We look at state electricity rates, the “15-cent rule,” and what it means for solar.
In the United States, around 5% of households have rooftop solar, which is significantly lower compared to countries like Germany (20%) and Australia (30%). One of the key reasons for this disparity is that electricity in the U.S. has traditionally been cheap, making rooftop solar less financially attractive. However, this is changing as utilities across the country are raising their electricity rates with state regulatory approval, reflecting increased operational costs and a desire to boost earnings.
The tipping point for customers to consider rooftop solar on a financial basis is often estimated at around 15 cents per kilowatt-hour, which results in a monthly bill of approximately $130 for an average household’s electricity consumption. When electricity rates reach or exceed this threshold, it becomes more financially feasible for companies that offer rooftop solar to demonstrate potential savings to customers.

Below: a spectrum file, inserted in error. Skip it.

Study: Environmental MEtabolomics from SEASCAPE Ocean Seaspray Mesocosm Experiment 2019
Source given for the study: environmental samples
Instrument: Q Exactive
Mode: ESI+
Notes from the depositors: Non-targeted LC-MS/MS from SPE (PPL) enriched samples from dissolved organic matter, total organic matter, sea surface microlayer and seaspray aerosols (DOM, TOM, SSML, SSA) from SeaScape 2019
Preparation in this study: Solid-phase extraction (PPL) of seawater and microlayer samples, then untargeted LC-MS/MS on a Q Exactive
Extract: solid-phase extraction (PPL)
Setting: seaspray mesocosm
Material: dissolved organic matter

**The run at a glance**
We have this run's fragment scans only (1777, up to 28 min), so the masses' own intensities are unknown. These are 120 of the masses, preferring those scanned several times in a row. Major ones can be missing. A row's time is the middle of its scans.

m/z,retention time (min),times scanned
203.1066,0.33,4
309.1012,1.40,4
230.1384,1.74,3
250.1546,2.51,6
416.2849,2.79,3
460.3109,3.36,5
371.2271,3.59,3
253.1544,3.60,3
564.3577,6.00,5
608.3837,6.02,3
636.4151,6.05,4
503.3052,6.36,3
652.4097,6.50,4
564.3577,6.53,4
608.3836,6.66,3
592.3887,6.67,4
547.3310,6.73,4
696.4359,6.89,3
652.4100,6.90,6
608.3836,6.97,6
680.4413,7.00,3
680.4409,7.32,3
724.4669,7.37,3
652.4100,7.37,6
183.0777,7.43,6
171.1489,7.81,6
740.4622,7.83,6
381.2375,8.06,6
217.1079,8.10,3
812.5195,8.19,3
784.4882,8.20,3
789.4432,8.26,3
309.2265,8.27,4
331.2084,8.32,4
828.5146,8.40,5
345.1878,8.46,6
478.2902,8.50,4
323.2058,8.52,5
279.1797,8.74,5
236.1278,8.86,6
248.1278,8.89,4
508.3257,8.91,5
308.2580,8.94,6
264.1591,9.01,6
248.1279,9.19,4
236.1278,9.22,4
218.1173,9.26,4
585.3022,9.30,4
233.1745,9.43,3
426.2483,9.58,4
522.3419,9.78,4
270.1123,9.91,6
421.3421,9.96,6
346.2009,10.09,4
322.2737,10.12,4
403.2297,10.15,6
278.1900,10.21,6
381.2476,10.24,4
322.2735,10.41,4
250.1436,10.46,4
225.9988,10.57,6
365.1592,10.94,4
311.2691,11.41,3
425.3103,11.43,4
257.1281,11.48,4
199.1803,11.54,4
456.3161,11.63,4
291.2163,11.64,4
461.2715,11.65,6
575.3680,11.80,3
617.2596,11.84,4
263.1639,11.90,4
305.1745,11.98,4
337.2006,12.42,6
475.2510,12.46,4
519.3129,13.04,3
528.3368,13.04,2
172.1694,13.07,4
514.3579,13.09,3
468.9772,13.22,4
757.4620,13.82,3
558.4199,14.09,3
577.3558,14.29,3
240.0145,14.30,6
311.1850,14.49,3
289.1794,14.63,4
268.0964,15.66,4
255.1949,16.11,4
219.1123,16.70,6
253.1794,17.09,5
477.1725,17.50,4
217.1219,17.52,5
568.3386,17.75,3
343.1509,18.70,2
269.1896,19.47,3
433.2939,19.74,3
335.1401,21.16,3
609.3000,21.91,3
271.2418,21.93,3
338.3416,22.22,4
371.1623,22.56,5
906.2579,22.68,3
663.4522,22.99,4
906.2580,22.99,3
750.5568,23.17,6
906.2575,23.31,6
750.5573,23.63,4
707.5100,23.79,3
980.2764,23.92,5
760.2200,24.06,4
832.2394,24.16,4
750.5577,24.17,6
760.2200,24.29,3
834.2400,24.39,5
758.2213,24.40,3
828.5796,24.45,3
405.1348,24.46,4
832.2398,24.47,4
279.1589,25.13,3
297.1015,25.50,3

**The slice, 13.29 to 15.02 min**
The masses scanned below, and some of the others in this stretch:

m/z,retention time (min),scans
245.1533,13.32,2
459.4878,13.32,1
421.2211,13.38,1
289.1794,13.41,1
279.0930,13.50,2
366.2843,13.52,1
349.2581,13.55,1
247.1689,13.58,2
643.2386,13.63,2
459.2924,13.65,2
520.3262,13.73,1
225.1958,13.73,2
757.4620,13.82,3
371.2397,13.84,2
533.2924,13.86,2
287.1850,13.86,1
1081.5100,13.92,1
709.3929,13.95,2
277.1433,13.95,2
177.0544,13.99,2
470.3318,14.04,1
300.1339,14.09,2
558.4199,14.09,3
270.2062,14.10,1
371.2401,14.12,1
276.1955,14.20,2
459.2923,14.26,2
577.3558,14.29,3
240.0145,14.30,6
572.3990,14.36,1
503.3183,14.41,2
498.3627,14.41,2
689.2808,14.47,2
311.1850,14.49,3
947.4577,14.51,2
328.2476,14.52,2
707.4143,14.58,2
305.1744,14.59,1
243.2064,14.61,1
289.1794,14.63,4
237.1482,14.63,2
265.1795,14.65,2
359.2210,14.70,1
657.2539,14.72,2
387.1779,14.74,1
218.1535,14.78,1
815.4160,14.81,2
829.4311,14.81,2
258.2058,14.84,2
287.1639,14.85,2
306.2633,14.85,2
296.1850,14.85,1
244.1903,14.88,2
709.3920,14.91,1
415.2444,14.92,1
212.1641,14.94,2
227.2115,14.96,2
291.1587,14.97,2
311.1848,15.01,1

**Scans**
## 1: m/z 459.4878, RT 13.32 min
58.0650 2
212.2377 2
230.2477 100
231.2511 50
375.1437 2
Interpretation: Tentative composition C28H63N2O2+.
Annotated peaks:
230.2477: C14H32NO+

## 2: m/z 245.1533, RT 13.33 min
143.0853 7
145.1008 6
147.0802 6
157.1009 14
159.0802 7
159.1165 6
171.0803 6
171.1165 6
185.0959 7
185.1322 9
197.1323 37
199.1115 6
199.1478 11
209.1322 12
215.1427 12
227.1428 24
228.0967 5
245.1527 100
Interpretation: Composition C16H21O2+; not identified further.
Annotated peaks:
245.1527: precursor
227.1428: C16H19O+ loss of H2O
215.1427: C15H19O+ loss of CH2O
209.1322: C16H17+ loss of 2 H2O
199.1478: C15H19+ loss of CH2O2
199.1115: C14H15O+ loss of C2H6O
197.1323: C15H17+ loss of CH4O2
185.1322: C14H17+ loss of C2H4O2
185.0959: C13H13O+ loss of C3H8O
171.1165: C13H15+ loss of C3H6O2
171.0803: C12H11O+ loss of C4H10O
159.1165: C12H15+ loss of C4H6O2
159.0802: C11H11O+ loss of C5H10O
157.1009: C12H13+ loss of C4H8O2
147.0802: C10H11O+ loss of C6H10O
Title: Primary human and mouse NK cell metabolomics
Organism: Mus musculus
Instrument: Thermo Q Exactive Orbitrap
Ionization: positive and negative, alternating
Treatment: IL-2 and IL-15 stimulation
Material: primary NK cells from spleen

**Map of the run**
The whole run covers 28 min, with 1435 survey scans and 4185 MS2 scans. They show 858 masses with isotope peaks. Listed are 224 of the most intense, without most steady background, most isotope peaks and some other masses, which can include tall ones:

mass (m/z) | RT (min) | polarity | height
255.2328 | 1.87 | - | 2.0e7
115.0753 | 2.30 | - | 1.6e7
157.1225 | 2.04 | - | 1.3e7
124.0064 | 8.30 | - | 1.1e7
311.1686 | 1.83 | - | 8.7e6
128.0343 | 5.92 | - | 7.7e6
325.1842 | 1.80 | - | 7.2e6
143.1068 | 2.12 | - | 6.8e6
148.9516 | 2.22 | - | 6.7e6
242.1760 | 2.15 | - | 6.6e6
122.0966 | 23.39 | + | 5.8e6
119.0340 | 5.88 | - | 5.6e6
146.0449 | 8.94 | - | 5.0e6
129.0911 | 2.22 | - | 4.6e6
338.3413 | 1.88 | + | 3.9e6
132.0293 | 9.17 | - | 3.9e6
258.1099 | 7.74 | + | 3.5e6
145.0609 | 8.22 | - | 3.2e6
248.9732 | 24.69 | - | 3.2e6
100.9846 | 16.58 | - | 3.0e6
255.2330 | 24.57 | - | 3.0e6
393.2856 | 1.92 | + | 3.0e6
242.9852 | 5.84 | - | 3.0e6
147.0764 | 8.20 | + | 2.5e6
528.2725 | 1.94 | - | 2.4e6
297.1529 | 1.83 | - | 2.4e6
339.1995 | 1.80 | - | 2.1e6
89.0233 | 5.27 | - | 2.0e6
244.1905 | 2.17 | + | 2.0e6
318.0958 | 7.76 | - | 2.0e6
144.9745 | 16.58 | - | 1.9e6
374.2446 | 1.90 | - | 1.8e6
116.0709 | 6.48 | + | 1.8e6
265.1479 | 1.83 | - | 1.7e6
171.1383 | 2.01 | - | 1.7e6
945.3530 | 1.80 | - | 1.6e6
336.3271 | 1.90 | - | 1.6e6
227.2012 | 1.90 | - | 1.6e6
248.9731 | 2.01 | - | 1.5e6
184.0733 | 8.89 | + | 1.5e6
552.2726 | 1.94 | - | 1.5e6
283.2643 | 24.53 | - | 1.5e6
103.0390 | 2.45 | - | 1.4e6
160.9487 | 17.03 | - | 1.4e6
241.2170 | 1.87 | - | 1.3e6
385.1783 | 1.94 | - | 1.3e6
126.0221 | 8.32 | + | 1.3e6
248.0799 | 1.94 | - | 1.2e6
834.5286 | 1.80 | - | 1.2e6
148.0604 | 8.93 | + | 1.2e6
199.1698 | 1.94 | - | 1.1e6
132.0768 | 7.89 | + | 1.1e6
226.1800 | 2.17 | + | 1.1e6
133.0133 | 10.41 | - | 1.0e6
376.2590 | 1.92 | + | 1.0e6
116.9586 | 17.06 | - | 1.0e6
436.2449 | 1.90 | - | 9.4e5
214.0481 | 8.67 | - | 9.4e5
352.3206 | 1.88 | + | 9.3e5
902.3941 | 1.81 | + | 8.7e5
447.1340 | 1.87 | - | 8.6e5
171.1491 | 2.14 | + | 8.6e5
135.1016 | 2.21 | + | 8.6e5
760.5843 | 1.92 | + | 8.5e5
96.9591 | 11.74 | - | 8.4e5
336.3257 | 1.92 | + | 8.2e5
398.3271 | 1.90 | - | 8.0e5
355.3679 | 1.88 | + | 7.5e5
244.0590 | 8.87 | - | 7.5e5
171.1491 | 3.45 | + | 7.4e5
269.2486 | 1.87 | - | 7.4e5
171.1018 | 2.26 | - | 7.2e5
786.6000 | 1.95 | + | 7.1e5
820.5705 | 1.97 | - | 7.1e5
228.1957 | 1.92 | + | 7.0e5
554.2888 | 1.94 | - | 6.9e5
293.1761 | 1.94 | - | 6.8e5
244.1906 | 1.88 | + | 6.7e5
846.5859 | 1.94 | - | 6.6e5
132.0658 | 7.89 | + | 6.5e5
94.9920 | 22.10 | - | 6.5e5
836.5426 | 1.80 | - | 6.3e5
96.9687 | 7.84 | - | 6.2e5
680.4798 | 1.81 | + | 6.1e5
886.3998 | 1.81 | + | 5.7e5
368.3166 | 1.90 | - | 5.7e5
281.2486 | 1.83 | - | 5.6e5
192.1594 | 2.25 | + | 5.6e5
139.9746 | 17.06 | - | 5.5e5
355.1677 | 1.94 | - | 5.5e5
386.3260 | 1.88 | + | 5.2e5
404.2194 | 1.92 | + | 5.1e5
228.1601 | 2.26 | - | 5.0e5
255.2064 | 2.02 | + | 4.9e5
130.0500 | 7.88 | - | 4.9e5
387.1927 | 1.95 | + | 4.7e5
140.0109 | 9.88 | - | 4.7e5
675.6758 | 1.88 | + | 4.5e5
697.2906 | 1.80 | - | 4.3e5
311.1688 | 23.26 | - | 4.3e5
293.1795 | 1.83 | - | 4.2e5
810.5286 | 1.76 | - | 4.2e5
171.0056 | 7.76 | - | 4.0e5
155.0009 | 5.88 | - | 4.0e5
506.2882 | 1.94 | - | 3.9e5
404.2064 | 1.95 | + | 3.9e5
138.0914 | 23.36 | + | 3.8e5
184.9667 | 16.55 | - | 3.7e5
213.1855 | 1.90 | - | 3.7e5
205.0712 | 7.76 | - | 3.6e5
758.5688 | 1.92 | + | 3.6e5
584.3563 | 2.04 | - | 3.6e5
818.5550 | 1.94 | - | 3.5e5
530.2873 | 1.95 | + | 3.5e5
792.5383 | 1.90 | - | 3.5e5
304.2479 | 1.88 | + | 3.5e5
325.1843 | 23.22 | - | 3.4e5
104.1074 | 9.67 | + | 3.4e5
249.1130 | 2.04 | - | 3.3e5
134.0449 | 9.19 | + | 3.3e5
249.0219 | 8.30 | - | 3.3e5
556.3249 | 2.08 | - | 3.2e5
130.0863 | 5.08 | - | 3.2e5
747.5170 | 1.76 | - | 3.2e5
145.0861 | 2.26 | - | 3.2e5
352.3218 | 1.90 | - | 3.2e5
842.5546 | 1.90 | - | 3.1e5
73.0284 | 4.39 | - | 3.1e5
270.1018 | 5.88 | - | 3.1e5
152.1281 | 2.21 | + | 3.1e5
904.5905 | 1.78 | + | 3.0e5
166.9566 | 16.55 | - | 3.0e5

Energy industry analysts, such as Pavel Molchanov of Raymond James, highlight that utility rates tend to rise over time, making rooftop solar an appealing solution for homeowners seeking to escape escalating utility costs. This trend is driving increased demand for rooftop solar in the United States, despite historically low adoption rates.